A 2018 Study on Metro Manila by Sciences Po Urban School Students

Metropolitan Manila or the National Capital Region (NCR) is more than a group of highly-urbanized cities.  With Manila as the capital of the Philippines, it is the place in the country that is most covered by mainstream media. Every corner of this collection of cities breathes—from the sky-high buildings of the more affluent neighborhoods, to the decrepit shanties of “forgotten and shunned” places. As the seat of power, this place feels and sees the oftentimes electric and sometimes clashing views of authorities, the citizens, the stakeholders and the spectators.

Aerial view of Metro Manila in December 2018,
showing the cities of Makati, Taguig, Mandaluyong and Pasig.
Photo Source: Business Mirror.
Above: Jeepneys, the iconic mode of transport in Metro Manila,
and many parts of the Philippines.
Photo Source: Business World.

This is why, it was wonderful to learn that SciencesPo Urban School Students selected Metro Manila as the field of study in 2018 to, as what was stated in the SciencePo site, “grasp the fascinating machinery of this complicated megalopolis” and “explain the nature of governance in Manila.” The research partnership was the result of the collaboration of the Philippine government, the Commission on Higher Education (CHED) and the Ateneo de Manila University.

The research consisted of the following parts:

  • Introduction: Fragmented Metropolis: Who Governs Metro Manila?
  • Governance
  • Finance
  • Housing and Development
  • Energy
  • Water
  • Transportation
  • Risk and Resilience
  • Social Exclusion
  • Conclusion

During the paper’s presentation in Paris, a colleague from the Philippine Embassy and I joined the students, the professors and some organizers of the event as part of the audience. At the end of the presentation, I thanked the research group, the professors and the school, and shared some insights about the study. At that time, I recall that the phasing out of the jeepney was a controversial issue so I also mentioned that for the Filipinos, a jeepney is more than just a mode of transportation. I also added some information on the government facilities in relation to housing that was not included in the study, and agreed with one of the main points of the study about the need to constantly improve the country’s capability in disaster risk resilience and disaster management.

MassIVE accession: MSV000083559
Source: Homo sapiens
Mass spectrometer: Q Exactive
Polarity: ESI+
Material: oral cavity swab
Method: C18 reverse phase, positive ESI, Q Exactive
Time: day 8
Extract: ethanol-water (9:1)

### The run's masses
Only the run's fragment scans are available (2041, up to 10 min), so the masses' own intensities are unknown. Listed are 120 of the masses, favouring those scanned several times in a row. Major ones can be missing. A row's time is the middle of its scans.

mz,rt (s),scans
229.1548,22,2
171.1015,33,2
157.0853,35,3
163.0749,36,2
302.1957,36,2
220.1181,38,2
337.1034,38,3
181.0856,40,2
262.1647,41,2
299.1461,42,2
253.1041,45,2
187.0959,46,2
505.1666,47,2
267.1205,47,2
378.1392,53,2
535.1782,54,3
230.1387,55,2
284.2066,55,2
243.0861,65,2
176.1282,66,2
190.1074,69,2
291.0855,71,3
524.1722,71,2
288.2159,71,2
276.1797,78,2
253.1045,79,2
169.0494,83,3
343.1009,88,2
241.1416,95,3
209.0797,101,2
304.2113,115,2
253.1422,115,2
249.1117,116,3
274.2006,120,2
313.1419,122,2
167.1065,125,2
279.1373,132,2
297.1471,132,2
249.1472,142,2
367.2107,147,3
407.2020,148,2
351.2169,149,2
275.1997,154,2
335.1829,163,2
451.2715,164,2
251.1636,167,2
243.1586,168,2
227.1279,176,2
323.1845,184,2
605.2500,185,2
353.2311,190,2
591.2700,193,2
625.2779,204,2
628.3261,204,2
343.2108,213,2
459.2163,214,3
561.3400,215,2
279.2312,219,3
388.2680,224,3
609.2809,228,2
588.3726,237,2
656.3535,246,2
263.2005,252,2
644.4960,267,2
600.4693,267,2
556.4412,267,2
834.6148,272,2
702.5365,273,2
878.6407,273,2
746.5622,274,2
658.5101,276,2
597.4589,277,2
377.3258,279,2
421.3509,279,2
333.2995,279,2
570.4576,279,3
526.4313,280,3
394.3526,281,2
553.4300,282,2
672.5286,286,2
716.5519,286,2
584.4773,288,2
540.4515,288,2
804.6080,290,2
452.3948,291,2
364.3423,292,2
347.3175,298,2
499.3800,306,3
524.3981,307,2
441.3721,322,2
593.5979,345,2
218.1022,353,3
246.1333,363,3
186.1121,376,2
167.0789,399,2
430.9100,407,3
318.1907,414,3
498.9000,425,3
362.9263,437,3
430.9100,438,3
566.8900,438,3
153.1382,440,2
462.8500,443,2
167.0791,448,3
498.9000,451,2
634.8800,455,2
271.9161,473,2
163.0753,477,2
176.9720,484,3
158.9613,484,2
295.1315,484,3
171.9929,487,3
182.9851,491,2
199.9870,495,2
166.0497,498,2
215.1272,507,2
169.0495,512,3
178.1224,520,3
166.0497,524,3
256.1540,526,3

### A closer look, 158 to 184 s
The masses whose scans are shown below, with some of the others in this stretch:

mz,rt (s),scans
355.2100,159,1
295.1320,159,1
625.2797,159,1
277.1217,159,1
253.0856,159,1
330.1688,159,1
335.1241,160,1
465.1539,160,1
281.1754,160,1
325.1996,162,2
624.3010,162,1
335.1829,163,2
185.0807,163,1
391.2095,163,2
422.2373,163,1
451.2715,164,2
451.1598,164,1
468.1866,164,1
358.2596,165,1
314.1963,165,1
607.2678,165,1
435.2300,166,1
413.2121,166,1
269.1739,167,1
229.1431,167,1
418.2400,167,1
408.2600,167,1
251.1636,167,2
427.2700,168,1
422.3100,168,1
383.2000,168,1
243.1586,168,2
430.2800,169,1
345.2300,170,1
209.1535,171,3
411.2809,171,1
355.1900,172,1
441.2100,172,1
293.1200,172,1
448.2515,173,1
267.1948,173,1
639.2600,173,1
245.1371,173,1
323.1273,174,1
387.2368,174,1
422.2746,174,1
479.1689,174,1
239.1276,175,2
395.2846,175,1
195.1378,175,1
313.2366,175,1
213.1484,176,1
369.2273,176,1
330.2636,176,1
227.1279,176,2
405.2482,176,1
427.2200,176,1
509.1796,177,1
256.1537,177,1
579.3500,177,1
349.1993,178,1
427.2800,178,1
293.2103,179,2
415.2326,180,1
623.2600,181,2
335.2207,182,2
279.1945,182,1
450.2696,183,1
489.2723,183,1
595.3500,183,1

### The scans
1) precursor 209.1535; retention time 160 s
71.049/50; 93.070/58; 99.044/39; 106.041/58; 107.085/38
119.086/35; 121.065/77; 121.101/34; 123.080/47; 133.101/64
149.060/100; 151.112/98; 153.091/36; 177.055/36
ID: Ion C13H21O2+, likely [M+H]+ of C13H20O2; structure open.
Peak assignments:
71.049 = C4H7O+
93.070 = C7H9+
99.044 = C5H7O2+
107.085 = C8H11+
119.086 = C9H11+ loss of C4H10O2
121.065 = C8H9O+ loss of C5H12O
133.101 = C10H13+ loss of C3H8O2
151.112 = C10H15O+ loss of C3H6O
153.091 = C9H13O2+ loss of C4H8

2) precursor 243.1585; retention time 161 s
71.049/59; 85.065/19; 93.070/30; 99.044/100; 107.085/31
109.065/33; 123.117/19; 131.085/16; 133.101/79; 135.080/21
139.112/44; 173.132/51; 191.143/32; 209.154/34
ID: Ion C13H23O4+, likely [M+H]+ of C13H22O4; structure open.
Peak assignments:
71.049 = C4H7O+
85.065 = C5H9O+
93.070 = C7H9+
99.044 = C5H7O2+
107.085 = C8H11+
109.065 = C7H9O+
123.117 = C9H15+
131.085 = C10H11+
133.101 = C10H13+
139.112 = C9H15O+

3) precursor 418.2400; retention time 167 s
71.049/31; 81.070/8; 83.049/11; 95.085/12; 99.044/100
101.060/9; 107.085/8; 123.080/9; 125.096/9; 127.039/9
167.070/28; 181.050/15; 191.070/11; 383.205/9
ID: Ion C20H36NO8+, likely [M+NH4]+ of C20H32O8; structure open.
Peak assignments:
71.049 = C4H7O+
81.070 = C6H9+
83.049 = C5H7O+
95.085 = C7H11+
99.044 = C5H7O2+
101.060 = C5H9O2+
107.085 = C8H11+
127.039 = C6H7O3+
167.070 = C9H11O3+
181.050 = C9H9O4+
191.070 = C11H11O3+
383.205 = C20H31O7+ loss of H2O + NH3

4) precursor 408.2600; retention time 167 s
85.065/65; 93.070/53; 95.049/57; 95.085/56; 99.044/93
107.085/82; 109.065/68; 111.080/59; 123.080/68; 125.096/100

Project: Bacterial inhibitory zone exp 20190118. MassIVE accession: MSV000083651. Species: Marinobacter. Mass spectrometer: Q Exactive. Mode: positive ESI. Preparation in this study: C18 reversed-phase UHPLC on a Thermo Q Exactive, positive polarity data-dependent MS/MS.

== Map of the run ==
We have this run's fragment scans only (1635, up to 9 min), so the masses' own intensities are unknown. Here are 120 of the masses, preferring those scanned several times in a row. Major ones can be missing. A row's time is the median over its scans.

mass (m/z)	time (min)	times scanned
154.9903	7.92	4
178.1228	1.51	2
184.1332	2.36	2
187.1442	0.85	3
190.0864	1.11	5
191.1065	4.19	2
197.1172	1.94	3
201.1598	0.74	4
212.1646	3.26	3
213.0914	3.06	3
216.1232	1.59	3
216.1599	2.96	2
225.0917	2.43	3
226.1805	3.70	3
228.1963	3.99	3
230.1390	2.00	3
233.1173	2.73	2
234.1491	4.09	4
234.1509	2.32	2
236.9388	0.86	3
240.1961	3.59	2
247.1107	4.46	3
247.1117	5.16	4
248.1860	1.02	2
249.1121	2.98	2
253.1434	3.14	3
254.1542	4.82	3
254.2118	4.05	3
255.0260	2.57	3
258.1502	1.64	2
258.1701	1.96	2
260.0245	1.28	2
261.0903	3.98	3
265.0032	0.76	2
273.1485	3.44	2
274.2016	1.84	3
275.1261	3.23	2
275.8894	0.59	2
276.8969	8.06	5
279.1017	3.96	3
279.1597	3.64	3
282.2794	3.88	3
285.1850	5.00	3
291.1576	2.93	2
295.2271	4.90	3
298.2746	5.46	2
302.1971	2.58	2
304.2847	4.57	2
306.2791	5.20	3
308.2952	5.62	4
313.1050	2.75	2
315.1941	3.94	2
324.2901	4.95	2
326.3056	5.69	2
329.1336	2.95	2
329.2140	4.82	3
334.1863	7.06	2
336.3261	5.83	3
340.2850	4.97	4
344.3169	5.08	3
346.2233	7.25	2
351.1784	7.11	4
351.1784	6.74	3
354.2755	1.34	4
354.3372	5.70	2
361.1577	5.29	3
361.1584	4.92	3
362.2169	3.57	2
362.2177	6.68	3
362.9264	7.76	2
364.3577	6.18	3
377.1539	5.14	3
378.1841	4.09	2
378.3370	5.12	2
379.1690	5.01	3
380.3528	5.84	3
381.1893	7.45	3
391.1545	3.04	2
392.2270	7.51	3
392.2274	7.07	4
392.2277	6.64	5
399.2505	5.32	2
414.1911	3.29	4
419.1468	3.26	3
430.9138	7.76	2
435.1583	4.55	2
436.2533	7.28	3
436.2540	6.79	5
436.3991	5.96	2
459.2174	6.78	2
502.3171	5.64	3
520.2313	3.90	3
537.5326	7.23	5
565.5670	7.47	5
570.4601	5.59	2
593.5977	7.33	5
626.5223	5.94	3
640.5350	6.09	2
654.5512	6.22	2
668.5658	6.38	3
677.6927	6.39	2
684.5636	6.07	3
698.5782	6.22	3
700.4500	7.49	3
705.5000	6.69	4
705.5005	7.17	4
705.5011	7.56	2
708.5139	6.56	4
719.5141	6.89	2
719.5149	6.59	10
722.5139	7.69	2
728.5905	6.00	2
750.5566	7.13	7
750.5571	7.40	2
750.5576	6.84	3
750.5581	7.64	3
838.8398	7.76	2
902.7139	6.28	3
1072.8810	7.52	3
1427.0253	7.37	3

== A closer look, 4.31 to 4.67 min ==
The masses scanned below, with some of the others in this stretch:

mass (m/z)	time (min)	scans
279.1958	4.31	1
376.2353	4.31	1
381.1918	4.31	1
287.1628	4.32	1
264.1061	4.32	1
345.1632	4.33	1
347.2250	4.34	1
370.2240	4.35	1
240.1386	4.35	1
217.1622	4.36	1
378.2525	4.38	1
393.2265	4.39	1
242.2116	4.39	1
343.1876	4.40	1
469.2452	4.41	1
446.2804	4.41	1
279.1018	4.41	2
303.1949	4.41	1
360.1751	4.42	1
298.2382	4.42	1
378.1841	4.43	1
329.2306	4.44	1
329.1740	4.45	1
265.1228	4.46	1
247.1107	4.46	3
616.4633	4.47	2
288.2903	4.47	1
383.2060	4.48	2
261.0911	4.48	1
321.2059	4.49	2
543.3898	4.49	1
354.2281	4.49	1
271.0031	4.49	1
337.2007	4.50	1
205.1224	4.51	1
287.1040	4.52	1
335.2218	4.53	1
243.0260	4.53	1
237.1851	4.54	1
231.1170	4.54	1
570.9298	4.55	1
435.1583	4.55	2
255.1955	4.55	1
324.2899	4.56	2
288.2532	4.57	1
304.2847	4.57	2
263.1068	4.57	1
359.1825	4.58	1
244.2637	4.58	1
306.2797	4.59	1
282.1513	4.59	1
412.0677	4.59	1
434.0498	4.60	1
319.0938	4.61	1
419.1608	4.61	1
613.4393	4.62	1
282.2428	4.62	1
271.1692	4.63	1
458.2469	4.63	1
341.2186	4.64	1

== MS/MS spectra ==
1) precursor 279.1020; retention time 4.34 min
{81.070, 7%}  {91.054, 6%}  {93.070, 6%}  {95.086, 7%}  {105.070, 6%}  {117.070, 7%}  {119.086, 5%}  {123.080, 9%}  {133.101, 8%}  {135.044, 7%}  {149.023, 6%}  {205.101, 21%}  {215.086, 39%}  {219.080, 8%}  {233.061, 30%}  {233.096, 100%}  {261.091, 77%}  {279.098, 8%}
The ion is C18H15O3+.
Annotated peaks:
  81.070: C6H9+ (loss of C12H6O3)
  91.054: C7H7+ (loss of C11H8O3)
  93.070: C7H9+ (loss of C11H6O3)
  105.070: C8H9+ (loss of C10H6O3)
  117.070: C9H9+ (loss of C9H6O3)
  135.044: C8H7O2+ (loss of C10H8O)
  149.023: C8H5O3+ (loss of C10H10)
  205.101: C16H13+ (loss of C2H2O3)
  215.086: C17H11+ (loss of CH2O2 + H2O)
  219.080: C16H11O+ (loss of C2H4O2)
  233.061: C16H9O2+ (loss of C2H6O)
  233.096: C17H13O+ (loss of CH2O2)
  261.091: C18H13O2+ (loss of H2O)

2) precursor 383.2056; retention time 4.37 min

The study is interesting and if you’re one who wants to know the pulse of this very lively place, or if you’re a student majoring in urban planning, or simply, if you’re a Filipino wanting to discover more about the Philippines (beyond breathtaking beaches, heavy traffic, “interesting” government leaders), you may read the full text of the research via the links provided below. Some findings mentioned such as Metro Manila’s “historical pivot towards decentralization” and its visible “institutional fragmentation” may be subject to discussions, debates, or further studies. But, it is still worthwhile to spend time reading the research to be familiar with the intricacies of Metro Manila, which are more complex than its interweaving streets and diverse population.

The Report of the Manila Study Trip is Available, SciencesPo Urban School, provides link to the study: Manila 2018 Study Trip Report.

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